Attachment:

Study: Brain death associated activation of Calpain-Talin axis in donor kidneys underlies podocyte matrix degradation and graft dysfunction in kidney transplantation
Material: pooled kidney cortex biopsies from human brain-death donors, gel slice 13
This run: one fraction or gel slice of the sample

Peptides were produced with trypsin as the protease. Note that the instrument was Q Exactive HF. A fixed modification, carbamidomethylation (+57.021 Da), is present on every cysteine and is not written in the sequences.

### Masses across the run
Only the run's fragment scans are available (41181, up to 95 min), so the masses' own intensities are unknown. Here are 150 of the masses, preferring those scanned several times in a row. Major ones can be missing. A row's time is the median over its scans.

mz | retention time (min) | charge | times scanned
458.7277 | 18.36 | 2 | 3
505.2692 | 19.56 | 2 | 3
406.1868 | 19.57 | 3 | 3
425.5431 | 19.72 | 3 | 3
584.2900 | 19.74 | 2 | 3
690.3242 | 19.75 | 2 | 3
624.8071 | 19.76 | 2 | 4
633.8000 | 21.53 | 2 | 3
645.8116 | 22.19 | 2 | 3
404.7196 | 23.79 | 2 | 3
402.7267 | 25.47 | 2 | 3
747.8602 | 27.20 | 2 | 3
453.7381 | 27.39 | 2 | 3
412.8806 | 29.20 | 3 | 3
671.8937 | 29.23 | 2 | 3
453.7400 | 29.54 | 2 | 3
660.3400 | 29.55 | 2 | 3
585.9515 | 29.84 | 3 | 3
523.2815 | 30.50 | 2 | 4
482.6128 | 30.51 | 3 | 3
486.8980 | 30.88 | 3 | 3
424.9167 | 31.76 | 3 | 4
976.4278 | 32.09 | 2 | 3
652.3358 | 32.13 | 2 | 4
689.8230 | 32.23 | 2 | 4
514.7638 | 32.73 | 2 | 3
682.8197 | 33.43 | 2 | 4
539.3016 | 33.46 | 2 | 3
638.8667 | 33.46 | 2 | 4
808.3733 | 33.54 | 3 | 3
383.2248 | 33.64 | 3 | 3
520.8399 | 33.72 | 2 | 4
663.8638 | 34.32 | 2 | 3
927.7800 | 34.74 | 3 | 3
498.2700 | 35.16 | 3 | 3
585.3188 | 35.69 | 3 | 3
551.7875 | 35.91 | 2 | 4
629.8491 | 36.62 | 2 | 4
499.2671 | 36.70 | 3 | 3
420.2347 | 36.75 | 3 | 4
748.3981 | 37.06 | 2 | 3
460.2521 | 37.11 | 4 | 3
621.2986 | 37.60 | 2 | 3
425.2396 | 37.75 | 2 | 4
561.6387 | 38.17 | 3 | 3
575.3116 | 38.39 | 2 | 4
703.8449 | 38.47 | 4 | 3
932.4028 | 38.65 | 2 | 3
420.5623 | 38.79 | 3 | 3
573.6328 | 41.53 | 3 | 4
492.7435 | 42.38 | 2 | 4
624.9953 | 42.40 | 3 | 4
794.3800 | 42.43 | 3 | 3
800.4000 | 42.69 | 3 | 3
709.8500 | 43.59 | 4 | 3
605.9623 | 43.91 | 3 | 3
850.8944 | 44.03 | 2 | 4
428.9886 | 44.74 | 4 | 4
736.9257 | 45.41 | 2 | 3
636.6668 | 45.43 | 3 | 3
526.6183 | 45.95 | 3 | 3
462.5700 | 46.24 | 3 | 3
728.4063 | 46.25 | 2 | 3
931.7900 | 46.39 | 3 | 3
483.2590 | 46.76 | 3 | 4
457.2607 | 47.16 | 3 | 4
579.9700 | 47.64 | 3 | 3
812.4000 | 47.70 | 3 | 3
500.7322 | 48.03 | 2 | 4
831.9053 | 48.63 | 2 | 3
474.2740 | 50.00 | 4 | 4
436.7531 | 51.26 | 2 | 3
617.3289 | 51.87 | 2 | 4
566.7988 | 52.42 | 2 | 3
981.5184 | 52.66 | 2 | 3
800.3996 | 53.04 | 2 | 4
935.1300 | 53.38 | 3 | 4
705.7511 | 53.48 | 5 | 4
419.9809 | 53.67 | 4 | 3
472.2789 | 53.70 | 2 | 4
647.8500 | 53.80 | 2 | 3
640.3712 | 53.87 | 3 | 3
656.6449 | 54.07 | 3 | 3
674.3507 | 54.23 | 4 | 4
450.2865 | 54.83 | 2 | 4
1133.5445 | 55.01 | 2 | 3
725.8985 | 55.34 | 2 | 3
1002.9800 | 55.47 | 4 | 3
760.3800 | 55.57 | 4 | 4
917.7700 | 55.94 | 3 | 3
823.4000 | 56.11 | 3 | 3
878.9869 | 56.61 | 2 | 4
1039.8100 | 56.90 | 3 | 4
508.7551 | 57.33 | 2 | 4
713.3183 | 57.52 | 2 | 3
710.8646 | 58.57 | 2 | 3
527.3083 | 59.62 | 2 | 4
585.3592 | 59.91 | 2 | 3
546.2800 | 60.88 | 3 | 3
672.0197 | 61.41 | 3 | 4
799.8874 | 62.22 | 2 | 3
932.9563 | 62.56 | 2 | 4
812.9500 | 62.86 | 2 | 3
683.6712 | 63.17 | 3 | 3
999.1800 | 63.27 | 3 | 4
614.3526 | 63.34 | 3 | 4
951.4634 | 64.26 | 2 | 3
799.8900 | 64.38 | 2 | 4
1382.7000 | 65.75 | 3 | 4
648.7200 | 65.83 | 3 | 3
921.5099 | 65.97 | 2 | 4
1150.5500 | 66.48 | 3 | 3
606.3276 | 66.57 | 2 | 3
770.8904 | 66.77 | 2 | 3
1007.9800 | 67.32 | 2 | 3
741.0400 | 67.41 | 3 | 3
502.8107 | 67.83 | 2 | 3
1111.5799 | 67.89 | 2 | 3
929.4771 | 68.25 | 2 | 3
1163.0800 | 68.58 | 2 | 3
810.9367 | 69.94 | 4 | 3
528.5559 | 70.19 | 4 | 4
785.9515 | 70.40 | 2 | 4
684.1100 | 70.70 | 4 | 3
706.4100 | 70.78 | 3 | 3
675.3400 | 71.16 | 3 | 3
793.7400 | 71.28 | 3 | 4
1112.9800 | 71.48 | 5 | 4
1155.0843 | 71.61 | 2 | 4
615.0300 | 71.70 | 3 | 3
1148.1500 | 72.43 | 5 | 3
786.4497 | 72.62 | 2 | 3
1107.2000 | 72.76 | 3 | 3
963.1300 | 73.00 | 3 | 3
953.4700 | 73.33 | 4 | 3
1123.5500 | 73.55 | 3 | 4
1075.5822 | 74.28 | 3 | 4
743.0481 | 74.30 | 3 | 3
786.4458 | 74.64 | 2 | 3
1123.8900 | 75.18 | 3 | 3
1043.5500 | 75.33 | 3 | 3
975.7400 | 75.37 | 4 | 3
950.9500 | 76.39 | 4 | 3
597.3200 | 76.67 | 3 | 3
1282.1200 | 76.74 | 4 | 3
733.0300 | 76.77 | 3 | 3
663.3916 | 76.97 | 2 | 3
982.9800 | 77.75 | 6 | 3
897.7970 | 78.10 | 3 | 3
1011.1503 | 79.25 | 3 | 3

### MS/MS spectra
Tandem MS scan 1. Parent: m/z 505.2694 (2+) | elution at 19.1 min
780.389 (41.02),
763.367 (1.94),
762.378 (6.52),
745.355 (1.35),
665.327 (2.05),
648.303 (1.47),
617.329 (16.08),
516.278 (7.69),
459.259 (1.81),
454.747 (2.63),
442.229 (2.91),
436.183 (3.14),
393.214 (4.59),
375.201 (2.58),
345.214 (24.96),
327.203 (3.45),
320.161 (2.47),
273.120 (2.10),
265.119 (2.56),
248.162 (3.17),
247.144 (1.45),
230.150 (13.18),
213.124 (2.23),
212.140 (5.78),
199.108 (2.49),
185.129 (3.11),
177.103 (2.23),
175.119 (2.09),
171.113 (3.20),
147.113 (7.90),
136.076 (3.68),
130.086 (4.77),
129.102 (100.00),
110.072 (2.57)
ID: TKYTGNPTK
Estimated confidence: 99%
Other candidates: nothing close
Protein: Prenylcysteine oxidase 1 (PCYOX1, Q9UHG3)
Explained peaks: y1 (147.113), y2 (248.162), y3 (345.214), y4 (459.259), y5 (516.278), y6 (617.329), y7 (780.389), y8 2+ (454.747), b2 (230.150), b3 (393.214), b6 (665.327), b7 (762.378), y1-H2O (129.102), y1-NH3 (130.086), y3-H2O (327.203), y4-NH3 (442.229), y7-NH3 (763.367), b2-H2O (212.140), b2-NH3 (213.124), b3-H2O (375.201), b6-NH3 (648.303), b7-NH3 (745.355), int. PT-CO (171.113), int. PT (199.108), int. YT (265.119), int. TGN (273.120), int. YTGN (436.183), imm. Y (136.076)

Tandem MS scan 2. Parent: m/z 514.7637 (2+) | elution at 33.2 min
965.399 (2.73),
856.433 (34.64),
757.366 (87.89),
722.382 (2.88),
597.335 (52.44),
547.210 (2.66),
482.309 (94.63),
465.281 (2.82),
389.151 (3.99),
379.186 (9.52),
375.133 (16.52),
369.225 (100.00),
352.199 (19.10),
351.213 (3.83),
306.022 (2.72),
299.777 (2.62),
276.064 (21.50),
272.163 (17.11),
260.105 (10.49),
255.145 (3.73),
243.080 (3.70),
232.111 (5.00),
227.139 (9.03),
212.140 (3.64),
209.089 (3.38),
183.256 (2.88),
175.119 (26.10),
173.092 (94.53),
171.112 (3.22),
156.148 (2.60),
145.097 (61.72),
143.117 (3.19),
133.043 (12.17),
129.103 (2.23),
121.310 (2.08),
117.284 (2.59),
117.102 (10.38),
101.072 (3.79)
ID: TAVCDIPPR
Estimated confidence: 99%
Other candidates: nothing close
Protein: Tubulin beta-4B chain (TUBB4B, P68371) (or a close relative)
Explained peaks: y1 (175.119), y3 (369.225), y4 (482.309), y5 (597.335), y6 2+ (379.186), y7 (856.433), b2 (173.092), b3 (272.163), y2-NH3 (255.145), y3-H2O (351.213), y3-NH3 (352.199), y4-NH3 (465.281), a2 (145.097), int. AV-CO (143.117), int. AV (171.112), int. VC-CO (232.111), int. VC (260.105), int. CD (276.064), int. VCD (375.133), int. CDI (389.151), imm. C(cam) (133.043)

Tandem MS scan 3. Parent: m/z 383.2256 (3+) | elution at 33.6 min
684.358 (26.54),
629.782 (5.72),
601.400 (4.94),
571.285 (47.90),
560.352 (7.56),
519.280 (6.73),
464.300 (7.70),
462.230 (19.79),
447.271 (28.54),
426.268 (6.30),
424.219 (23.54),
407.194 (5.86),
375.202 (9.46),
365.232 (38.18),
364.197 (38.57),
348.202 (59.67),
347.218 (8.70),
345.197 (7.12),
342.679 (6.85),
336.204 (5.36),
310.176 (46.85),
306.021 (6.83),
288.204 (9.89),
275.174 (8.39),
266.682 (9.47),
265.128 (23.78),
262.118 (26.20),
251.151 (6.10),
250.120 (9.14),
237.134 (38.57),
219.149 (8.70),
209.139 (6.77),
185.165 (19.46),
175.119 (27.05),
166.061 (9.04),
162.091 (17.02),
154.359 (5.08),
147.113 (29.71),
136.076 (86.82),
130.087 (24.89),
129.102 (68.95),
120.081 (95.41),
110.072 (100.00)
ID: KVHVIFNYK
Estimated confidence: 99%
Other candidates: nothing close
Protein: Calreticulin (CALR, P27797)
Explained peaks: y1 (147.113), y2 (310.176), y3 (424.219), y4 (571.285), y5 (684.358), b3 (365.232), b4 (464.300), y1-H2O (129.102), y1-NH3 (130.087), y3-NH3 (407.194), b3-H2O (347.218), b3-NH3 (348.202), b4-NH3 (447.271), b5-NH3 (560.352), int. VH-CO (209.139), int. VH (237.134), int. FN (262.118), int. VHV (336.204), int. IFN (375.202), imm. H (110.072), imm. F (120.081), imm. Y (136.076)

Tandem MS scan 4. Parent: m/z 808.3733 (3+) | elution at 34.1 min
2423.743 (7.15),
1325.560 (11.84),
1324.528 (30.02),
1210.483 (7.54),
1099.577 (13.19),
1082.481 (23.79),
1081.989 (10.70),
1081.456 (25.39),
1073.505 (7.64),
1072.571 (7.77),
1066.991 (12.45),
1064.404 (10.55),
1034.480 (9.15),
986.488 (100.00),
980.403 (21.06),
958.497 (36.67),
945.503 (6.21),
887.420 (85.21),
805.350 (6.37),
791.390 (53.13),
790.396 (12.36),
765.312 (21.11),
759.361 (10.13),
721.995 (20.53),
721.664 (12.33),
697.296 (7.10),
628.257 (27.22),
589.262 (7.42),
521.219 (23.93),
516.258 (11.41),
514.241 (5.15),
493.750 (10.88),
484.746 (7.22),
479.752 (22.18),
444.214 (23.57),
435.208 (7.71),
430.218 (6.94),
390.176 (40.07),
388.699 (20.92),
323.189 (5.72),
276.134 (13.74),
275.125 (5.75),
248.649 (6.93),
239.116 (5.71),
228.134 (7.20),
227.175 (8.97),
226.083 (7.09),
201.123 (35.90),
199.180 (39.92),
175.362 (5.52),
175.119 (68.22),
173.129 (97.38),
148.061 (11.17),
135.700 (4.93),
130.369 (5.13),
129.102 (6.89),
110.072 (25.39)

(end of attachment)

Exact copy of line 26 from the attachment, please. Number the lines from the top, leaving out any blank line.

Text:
523.2815 | 30.50 | 2 | 4